While the penalty clock starts ticking on the 7th, it is not actually enforced unless returns are still outstanding on the 19th
The Income Tax PAYE Regulations 2003 (reg. 85) requires that employers return the P11D (or P9D) and P11D (b) to HMRC “before 7 July following the end of the tax year” – in realty, this means they must be received at HMRC on or before 6 July.
I am sure we all realise how critical this deadline is and a recent helpful communication from HMRC’s Software Developer Support Team stresses:
“Where employers fail to submit their P11D and P11D (b) returns employees may have incorrect tax codes (and tax bills) and any delays beyond 19 July might result in the employer being charged a penalty.”
So, why do they say the 19 July as opposed to the 6th? Simply, while the penalty clock starts ticking on the 7th, it is not actually enforced unless returns are still outstanding on the 19th. Paragraph 25 of HMRC’s CWG5 booklet Class 1A National Insurance Contributions on Benefits in Kind confirms this:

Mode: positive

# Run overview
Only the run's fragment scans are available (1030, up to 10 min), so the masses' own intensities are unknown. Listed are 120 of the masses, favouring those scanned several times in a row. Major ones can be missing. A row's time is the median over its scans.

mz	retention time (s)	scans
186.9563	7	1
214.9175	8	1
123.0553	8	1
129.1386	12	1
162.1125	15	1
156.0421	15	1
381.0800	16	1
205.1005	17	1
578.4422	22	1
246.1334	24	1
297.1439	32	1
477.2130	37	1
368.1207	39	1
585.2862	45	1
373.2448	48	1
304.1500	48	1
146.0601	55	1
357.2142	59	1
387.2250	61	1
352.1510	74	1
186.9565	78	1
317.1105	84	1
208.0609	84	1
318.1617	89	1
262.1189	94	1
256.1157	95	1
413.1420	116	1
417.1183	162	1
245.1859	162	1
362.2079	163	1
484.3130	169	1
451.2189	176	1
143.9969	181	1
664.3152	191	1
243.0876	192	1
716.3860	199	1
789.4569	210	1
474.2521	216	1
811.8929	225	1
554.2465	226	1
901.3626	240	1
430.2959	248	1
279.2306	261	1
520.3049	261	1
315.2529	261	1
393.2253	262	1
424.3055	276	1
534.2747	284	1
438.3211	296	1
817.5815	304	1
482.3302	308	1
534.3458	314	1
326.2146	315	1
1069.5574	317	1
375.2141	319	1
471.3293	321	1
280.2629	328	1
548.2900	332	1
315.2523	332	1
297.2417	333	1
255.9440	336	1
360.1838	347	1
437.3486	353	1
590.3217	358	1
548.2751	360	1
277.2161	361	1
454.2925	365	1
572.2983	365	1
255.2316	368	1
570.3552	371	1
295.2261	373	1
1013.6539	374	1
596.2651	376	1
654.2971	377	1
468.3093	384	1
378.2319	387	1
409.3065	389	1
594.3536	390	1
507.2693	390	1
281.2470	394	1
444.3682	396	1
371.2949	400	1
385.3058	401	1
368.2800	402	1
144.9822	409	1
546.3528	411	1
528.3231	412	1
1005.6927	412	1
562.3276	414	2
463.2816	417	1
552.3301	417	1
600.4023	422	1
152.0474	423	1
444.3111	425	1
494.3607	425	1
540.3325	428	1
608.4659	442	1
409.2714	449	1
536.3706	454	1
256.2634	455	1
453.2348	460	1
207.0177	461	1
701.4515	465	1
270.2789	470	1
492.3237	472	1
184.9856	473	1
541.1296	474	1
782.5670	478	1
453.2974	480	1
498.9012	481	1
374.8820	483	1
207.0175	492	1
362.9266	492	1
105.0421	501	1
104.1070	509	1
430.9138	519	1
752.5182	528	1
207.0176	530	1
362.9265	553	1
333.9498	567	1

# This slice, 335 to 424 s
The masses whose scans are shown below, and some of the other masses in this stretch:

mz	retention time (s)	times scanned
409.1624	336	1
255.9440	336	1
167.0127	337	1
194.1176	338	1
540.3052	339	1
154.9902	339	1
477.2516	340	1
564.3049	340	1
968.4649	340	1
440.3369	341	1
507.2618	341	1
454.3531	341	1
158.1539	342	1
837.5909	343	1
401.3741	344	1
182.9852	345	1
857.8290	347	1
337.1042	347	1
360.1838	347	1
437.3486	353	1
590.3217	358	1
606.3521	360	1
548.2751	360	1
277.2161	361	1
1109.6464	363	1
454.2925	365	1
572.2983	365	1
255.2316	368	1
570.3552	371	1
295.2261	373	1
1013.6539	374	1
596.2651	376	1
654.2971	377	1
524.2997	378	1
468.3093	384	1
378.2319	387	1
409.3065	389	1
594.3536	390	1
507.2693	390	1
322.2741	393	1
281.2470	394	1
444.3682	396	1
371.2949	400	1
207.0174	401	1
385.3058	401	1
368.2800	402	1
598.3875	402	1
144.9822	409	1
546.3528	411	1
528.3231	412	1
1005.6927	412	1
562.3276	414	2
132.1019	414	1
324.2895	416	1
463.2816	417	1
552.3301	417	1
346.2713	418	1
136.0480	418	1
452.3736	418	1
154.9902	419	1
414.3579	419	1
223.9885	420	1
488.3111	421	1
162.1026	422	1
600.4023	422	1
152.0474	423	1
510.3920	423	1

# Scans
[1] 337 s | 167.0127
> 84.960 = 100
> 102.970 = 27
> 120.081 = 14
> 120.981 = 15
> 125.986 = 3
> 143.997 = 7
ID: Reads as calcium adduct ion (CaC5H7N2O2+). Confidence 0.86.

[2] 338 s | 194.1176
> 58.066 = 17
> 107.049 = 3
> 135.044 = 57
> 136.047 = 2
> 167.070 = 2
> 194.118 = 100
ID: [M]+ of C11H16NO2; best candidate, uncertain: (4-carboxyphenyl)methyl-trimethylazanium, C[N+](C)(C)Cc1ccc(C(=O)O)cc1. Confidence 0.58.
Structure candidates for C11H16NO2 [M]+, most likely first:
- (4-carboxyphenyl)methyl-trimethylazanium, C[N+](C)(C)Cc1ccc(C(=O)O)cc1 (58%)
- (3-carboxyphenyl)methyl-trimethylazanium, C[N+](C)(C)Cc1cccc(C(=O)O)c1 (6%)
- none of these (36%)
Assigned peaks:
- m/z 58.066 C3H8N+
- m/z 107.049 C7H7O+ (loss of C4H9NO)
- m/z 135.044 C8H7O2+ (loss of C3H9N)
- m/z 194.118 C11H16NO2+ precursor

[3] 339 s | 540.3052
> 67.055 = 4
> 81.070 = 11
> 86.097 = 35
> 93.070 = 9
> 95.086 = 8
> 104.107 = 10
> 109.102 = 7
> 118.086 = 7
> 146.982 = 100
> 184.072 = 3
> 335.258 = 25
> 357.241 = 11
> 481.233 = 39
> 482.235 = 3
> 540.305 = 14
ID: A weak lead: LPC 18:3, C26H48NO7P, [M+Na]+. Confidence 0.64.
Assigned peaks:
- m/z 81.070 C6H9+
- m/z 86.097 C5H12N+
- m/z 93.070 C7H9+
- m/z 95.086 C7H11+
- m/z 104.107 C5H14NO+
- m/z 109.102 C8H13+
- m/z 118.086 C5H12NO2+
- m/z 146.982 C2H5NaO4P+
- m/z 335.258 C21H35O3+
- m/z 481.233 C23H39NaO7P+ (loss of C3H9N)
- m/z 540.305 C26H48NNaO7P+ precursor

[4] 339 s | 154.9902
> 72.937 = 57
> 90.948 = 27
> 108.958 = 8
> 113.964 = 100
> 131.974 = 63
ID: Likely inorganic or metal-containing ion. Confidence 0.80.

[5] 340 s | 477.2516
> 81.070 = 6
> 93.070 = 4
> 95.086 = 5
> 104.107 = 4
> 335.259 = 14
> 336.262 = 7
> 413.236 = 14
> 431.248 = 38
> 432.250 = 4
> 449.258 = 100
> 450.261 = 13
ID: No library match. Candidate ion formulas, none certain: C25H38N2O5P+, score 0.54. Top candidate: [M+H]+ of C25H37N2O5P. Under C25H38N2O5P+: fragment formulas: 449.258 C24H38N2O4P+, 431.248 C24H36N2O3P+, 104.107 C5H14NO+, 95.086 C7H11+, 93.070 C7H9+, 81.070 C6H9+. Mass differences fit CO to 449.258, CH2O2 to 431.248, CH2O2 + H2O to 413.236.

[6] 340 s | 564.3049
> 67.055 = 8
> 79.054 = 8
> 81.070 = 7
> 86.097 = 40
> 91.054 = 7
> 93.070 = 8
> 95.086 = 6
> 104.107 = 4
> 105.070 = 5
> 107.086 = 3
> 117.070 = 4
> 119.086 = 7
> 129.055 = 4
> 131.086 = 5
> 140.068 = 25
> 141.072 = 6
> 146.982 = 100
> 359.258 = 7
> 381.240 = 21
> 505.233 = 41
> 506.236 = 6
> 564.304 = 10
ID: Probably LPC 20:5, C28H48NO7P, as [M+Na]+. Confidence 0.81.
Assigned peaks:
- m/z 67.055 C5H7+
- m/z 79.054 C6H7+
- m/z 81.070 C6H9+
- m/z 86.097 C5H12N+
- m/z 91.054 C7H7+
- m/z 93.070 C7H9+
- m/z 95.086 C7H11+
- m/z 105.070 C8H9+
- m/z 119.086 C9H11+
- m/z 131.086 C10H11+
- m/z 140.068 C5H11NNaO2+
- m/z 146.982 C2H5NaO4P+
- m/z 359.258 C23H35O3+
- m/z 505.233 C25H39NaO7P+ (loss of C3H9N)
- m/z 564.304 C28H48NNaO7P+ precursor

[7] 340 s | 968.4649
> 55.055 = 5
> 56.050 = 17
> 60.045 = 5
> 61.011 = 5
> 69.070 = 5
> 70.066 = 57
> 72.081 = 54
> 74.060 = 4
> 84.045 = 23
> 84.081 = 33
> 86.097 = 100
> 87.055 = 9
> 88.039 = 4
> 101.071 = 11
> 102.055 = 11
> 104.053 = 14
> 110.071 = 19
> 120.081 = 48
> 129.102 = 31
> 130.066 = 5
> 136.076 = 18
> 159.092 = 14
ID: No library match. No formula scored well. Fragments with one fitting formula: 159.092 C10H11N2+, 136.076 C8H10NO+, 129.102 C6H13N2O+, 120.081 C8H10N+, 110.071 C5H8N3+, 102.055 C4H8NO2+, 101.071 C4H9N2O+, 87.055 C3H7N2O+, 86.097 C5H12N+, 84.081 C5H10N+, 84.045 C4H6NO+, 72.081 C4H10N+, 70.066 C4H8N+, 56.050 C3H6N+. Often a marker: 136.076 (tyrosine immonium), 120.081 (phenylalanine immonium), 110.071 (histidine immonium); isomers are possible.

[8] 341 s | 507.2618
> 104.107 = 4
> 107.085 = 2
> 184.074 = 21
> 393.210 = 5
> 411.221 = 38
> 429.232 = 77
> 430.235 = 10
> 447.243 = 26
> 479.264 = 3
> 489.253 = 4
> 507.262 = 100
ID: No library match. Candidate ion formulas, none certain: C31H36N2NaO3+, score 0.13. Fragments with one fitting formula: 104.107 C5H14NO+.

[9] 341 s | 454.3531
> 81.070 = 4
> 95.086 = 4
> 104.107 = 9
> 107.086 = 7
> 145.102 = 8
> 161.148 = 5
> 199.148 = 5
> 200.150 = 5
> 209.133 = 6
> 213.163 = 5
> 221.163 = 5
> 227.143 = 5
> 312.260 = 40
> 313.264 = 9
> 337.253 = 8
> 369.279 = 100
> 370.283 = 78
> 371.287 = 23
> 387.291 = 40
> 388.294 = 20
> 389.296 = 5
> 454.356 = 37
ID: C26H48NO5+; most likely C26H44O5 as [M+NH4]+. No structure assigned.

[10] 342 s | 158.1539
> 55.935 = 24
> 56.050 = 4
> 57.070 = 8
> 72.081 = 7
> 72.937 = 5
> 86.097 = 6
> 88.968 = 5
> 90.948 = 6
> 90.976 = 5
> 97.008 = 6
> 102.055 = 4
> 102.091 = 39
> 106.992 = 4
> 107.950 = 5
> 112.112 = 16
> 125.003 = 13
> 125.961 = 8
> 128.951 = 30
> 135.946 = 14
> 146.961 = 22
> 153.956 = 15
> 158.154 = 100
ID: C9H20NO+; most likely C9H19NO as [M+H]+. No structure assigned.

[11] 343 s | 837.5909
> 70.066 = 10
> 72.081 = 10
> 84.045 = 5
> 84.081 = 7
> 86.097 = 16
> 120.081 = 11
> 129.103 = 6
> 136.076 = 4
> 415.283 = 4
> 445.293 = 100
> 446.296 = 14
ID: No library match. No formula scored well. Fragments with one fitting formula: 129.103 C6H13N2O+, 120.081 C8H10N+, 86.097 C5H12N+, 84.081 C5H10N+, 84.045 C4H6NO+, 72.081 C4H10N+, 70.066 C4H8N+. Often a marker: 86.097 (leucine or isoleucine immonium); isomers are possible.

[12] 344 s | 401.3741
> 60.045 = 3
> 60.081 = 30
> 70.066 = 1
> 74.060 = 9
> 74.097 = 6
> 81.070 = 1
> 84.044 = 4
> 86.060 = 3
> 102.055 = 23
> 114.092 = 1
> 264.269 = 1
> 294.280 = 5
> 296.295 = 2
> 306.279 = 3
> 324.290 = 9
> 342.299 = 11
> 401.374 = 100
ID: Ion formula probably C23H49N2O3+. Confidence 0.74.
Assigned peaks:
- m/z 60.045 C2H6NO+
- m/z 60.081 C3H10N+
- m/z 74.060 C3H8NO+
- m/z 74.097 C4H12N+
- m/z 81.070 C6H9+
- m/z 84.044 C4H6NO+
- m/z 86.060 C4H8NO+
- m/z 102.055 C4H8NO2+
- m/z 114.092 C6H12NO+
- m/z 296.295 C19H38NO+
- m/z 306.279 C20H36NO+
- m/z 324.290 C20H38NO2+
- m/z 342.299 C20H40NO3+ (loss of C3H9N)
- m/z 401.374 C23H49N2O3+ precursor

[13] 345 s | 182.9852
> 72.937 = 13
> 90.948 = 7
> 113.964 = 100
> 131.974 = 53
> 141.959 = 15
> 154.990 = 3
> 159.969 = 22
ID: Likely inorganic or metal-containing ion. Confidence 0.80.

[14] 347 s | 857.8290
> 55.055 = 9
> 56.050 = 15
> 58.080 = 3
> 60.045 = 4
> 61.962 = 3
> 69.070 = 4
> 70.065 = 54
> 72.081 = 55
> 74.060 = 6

“The filing date for the return is 6 July. If we do not receive the return by 19 July it will attract a penalty of £100 per month or part month of lateness, for every 50 or part-batch of 50 employees provided with benefits.”
Employers need to be aware that it is fine for P11Ds to be submitted to HMRC up until 19 July without a penalty being charged. However, if they are submitted on the 20th, the clock will have been ticking since the 7th and the penalty regime will be enforced. This “grace period” does not apply to the employer’s obligation to ensure that employees employed on 5 April receive their P11D / P9D by 6 July. So:
• Copy to HMRC – by 19 July at the latest
• Copy to employees – by 6 July
In reality, we have do have a few extra days but please, please ensure that all of your P11D / P9D returns and the P11D (b) are with HMRC by the 19th at the very latest.